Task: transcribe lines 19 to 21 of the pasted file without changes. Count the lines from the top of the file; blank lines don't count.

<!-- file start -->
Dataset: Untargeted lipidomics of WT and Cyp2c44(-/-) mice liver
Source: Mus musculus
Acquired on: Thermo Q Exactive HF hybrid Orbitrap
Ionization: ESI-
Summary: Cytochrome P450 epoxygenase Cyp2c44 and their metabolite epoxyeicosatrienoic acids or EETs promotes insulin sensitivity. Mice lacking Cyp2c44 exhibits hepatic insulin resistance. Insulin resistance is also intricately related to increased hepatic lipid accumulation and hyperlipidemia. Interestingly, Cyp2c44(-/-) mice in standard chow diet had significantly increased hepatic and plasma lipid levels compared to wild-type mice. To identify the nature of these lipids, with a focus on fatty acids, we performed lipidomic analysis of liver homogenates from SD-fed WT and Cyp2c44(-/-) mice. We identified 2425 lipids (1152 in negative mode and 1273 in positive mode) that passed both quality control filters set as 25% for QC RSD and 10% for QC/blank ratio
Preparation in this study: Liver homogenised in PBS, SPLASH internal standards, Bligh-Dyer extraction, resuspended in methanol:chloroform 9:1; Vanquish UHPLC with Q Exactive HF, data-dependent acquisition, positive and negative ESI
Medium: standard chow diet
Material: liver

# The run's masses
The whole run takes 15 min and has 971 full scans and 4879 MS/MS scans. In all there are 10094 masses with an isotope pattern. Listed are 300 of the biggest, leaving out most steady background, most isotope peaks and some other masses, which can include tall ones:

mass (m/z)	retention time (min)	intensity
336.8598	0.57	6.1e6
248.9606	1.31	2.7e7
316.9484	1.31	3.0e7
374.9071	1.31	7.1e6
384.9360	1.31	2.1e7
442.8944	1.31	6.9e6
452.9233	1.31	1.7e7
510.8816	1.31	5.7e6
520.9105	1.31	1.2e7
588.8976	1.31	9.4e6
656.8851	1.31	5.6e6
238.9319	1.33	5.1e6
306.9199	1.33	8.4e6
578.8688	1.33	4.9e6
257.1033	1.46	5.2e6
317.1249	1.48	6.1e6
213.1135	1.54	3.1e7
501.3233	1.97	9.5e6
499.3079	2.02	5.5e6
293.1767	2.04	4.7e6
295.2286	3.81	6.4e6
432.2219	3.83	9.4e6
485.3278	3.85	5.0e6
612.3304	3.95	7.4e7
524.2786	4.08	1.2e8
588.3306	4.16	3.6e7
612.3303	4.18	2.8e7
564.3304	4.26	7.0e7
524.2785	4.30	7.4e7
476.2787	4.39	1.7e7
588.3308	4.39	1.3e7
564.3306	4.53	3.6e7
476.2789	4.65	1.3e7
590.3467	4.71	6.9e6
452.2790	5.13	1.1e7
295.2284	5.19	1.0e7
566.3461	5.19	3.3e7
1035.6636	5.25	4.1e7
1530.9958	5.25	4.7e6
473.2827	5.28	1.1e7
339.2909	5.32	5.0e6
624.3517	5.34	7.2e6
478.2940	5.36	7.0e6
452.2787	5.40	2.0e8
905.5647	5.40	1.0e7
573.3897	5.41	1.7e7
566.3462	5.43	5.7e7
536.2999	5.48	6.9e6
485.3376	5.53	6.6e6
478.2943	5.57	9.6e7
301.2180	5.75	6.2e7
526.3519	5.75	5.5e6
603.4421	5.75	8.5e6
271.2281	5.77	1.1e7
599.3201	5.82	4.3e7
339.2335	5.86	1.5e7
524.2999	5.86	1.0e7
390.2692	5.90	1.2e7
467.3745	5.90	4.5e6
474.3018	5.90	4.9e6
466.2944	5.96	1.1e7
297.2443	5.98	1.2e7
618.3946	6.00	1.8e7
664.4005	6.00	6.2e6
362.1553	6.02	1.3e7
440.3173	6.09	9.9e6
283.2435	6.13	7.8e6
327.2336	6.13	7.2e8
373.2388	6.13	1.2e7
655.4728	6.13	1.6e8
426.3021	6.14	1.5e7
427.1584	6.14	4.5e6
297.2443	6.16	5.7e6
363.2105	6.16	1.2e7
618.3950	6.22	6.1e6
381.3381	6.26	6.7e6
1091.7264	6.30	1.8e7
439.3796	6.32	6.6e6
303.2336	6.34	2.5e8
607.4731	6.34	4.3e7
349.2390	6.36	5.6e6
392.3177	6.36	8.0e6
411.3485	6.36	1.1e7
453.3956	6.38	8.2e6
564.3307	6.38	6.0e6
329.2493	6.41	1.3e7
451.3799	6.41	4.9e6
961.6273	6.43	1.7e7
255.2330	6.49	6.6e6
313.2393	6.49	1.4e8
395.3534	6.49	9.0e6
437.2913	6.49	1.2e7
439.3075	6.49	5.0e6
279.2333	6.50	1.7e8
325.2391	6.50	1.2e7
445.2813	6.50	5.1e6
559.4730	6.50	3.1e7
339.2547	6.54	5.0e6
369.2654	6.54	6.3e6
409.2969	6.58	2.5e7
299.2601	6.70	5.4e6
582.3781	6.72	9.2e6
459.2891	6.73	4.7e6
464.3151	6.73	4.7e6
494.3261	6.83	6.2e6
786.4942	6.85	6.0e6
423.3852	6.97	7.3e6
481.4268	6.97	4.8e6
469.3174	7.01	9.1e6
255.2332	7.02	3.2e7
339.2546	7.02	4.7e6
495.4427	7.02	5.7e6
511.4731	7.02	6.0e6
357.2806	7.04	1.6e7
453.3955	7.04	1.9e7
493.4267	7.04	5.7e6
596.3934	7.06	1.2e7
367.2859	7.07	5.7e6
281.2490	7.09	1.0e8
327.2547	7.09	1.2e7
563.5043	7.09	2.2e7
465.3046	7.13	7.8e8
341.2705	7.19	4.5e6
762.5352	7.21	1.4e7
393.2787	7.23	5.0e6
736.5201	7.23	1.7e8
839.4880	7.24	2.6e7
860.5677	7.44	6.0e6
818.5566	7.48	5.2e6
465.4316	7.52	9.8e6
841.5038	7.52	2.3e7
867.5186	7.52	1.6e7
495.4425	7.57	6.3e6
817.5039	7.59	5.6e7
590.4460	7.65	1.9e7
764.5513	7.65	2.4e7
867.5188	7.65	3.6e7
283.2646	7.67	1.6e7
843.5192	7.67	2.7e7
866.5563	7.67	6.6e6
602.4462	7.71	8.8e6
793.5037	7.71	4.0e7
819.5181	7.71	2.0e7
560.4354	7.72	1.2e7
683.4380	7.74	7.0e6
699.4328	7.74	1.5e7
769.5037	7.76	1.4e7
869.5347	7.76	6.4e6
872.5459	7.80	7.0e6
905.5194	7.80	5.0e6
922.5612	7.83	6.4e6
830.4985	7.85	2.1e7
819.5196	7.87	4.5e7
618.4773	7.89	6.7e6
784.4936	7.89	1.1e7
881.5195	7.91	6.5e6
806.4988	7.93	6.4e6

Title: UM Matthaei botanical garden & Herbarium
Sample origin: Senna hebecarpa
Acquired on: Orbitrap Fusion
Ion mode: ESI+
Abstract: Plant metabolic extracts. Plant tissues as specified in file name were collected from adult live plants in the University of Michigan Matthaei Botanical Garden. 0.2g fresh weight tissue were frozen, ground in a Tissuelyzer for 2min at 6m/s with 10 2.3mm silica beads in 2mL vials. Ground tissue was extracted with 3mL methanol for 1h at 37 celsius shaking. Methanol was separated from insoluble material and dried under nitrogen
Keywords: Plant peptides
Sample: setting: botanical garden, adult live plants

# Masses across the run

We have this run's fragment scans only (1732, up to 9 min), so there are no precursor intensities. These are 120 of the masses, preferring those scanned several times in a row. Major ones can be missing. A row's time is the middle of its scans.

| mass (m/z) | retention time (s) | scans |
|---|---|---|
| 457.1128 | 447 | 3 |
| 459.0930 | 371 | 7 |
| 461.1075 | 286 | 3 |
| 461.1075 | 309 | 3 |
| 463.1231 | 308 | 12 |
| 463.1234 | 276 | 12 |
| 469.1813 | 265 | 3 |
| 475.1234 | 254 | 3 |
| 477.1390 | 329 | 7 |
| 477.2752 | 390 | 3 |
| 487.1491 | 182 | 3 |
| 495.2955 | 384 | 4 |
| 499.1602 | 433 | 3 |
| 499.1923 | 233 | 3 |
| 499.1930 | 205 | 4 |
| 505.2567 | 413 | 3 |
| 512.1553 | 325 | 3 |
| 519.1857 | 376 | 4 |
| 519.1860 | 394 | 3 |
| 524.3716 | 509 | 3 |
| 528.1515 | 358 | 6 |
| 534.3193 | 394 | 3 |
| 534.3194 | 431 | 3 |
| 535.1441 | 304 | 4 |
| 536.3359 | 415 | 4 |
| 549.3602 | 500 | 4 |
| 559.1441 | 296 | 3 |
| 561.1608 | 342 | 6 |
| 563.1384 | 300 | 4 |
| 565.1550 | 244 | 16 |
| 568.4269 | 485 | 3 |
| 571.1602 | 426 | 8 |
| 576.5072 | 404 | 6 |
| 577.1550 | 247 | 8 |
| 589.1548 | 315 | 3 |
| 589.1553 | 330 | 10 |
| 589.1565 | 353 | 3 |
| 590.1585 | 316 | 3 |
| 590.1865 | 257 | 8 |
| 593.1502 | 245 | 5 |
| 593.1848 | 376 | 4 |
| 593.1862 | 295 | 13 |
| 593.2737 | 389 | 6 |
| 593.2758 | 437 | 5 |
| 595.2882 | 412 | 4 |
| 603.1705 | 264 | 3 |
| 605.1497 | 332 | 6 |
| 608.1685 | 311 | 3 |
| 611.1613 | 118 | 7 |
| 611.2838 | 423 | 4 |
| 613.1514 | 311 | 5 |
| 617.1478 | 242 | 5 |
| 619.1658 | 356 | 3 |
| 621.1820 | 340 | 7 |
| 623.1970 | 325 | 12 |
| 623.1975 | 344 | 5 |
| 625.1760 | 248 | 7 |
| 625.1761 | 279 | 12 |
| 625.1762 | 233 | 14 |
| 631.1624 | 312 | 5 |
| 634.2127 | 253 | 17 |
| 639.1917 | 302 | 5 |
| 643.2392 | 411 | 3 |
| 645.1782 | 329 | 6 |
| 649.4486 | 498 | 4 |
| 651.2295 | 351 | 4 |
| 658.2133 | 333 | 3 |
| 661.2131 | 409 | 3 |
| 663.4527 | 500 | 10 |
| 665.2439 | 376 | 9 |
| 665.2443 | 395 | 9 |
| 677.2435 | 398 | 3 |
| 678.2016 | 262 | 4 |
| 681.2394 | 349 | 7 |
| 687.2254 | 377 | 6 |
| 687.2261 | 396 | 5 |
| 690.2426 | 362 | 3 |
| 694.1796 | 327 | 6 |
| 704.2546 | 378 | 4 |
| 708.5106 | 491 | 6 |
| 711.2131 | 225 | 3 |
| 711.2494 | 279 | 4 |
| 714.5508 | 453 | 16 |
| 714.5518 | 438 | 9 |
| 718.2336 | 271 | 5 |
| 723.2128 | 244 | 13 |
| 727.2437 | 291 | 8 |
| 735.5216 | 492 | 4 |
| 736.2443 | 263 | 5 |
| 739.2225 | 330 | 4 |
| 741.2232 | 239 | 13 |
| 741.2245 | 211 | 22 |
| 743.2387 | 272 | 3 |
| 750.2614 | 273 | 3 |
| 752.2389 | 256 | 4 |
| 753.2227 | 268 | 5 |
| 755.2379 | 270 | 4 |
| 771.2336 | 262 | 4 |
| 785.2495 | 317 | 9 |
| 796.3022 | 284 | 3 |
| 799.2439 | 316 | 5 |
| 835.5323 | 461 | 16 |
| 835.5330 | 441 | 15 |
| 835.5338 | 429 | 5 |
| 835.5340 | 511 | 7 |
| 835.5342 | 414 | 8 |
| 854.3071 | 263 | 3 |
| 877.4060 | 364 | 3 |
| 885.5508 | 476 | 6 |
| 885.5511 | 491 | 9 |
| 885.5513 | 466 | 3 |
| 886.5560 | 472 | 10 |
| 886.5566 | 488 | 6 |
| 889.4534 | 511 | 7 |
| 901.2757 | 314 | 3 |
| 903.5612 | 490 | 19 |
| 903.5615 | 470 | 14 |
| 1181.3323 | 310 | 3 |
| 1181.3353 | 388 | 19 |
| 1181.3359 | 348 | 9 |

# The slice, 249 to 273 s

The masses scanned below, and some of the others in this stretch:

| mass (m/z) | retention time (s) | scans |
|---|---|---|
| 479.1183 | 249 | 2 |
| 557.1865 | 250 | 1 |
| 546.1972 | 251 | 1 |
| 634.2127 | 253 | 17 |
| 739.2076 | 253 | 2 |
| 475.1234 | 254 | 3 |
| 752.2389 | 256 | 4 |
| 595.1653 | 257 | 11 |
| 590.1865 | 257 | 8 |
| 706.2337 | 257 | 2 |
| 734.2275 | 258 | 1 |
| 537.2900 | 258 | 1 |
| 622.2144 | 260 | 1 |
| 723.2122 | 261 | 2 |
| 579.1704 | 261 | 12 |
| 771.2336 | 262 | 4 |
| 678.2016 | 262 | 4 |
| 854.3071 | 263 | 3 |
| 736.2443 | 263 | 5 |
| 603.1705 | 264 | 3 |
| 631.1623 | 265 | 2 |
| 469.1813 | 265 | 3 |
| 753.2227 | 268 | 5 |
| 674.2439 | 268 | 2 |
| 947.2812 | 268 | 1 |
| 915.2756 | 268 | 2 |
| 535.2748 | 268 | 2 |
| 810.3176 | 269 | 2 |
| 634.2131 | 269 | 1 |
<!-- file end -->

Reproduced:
510.8816	1.31	5.7e6
520.9105	1.31	1.2e7
588.8976	1.31	9.4e6